The Roving Eye: A Reporter's Love Affair with Paris, Politics & Sport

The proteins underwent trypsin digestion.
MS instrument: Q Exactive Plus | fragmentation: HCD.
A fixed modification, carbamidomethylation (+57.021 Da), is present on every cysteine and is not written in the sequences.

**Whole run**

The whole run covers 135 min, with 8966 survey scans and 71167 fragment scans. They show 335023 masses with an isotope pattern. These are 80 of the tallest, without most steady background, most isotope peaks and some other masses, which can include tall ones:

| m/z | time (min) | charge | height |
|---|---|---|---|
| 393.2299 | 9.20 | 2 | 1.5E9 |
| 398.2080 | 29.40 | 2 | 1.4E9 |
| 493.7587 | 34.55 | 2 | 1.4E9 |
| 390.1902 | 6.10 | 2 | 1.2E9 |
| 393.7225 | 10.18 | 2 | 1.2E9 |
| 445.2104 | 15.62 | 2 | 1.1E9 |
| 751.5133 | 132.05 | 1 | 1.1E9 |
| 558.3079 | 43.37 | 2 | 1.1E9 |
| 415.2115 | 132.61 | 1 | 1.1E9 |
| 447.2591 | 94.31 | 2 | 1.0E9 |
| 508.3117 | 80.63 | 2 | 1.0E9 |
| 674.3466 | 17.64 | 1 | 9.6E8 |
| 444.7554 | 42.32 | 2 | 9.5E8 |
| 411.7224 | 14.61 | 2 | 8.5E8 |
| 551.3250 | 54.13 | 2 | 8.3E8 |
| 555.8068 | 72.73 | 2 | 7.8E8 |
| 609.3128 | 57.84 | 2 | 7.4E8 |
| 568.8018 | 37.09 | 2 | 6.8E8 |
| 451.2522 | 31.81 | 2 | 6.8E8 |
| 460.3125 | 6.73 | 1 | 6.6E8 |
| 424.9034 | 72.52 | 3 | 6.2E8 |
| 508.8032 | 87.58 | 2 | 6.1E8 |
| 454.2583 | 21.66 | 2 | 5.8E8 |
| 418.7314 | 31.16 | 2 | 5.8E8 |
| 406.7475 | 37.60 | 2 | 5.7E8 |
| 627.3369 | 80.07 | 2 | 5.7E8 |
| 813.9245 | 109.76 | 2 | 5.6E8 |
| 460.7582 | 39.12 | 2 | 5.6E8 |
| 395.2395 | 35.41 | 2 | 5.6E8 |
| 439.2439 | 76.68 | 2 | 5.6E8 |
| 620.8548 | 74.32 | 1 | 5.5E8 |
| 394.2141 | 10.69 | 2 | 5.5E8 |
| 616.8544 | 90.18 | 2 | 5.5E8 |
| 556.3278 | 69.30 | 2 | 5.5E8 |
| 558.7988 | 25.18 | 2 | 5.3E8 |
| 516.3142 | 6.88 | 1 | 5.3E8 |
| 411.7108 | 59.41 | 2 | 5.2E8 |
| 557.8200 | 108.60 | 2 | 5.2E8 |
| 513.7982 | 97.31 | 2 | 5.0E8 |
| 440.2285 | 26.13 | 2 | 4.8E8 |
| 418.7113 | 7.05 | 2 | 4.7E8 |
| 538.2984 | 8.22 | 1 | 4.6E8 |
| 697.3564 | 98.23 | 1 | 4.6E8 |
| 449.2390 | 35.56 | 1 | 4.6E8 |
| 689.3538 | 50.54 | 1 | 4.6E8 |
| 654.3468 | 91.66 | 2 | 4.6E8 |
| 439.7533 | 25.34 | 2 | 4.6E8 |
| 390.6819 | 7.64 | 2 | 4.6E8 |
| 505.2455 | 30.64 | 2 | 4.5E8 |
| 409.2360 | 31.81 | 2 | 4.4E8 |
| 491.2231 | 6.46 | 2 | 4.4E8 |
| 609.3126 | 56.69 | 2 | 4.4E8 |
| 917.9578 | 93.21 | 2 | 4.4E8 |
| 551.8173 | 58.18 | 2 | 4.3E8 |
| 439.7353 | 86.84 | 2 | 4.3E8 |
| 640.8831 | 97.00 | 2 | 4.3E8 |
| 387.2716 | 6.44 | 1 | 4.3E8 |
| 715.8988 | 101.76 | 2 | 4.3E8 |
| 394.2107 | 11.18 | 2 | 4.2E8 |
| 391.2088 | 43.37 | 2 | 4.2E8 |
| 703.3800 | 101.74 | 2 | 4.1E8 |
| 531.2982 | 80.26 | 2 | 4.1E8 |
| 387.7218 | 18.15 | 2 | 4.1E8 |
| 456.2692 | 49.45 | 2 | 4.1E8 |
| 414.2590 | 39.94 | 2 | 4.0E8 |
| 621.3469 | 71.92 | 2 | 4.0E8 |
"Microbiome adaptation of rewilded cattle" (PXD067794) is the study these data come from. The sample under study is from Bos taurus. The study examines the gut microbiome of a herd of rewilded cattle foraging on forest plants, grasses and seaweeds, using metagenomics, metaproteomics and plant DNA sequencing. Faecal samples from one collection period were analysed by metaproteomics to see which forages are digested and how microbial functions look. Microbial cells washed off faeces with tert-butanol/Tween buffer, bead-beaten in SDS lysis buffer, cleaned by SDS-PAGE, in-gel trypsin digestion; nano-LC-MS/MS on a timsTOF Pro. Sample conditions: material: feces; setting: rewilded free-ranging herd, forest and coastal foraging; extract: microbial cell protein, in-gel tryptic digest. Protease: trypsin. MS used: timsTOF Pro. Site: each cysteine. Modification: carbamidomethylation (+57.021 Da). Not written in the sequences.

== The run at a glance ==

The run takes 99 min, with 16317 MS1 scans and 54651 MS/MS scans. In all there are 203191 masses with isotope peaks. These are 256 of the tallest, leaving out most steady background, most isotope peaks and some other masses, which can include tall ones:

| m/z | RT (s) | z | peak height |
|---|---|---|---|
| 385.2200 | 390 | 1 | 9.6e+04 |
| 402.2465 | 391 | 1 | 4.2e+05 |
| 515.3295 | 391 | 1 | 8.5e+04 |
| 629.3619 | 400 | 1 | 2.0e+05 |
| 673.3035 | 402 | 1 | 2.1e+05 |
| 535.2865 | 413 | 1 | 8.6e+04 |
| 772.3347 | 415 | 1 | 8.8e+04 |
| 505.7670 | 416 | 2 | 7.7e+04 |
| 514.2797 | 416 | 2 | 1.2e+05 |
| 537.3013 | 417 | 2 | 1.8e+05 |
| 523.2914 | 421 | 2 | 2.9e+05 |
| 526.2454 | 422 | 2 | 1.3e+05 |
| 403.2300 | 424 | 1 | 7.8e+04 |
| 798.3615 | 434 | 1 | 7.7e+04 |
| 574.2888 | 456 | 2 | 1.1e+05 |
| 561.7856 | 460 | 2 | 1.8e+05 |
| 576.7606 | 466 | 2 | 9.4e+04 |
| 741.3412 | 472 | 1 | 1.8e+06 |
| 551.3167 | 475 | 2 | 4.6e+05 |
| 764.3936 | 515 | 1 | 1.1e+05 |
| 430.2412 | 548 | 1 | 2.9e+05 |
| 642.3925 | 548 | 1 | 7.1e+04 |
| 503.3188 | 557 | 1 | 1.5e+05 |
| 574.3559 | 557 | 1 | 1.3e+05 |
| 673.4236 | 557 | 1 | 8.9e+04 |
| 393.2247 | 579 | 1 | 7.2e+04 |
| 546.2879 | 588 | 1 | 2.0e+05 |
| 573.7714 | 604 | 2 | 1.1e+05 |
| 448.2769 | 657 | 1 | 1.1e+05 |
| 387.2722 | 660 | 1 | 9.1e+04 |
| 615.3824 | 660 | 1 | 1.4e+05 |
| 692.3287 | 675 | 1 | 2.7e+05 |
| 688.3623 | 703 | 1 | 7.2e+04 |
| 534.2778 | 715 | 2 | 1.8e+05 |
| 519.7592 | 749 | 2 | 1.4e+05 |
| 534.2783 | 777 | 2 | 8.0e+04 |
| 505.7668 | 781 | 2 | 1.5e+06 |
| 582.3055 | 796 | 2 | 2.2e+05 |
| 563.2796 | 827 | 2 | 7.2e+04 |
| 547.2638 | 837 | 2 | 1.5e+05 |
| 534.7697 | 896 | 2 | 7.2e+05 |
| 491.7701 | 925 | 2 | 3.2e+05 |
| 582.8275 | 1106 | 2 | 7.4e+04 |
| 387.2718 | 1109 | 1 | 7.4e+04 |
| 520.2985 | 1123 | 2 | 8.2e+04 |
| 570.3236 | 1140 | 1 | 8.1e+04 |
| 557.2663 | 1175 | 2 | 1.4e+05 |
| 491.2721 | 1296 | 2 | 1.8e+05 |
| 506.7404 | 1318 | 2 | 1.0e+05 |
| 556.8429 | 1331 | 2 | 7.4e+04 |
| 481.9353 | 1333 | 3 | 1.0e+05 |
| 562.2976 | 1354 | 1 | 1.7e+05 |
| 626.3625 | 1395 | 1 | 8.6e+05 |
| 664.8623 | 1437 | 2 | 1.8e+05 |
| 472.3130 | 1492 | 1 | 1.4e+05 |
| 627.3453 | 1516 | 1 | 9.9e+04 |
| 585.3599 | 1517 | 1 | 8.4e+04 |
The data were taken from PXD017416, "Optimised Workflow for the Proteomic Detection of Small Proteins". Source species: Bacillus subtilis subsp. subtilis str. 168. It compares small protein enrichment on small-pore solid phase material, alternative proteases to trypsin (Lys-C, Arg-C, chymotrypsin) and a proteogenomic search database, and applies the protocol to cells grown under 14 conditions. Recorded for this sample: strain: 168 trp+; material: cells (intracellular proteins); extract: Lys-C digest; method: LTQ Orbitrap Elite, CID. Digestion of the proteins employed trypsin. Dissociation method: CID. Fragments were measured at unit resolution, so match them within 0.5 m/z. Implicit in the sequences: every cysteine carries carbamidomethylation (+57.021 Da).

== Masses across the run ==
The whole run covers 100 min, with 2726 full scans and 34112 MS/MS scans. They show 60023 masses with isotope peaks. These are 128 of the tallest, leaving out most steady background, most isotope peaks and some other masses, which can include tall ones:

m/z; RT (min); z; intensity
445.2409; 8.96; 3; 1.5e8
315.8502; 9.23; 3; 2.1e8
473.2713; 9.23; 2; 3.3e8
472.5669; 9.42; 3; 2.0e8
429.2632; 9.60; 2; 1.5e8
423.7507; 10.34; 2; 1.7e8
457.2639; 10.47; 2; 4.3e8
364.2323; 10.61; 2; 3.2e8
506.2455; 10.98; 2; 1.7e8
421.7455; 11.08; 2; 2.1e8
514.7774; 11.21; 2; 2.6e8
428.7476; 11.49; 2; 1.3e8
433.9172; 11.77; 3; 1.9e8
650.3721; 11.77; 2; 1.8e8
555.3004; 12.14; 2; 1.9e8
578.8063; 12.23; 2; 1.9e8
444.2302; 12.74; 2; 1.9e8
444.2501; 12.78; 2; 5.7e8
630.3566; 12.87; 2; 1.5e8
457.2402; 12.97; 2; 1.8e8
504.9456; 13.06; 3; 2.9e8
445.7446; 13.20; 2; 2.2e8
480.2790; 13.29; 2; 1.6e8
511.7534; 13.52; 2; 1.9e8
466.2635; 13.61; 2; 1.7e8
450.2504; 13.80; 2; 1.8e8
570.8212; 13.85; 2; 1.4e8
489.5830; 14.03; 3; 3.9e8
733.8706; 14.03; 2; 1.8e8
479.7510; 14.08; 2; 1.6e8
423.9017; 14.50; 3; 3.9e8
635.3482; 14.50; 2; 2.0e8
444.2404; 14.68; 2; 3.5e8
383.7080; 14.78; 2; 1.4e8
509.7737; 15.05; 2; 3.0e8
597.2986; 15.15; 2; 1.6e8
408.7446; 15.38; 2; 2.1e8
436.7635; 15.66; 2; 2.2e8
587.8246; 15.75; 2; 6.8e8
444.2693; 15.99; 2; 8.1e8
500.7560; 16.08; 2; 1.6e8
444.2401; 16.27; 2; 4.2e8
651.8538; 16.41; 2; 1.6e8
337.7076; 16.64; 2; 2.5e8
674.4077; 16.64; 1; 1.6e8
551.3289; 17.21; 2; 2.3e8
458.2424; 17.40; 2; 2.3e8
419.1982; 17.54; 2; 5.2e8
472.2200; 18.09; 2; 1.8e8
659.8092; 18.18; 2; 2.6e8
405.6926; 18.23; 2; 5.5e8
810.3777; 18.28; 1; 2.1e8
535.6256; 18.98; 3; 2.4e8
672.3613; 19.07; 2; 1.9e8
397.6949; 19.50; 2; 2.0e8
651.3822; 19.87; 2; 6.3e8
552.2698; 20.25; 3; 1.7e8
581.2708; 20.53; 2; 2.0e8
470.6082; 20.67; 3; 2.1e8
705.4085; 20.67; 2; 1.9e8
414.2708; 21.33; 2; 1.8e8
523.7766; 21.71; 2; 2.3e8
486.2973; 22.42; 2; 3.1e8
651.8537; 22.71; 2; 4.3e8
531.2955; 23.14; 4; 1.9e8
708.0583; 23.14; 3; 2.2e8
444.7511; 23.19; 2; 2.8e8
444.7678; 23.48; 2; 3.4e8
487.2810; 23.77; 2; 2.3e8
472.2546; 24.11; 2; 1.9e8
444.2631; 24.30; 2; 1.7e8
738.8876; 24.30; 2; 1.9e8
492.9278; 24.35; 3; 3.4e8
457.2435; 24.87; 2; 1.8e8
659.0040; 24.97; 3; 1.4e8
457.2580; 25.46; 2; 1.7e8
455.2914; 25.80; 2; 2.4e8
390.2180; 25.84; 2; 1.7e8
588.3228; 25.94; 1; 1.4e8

Go. Be there. For the past six decades Richard Evans has followed that dictum - being where the action was, not just as a tennis writer and broadcaster - 196 Grand Slams and counting - but through his years as a foreign correspondent in America, France and Vietnam as well as a spell as a roving global reporter for the US television programme Entertainment Tonight. Evans, whose English family fled France in June 1940, also became a National Service Captain in the British army, without having to dodge a bullet which was not the case in Cambodia nor in Miami where he was struck by a cop during an anti-Nixon demonstration. Evans was in Memphis hours after Martin Luther King was shot; campaigned through Indiana and California with Bobby Kennedy - a unique politician - before he, too, was assassinated and witnessed the pre-Olympic demonstrations in 1968 against the Mexican Government which ended in massacre. He accompanied the Wimbledon champion and activist Arthur Ashe on two trips to Africa, witnessing the dark days of apartheid and was back in South Africa in 1990 covering Mike Gatting's rebel cricket tour during the historic weeks that saw Nelson Mandela released and apartheid abolished. Evans paints an insider's portrait of Margaret Thatcher and No 10 Downing Street during the time he was with the Prime Minister's daughter, Carol; a romance with the actress Gayle Hunnicutt and two marriages; friendships with Richard Harris, Michael Crawford and more Wimbledon champions than you could fit into the players' box. He was also the last person to interview Richard Burton. A life lived to the full, covering the globe with a Roving Eye - being there.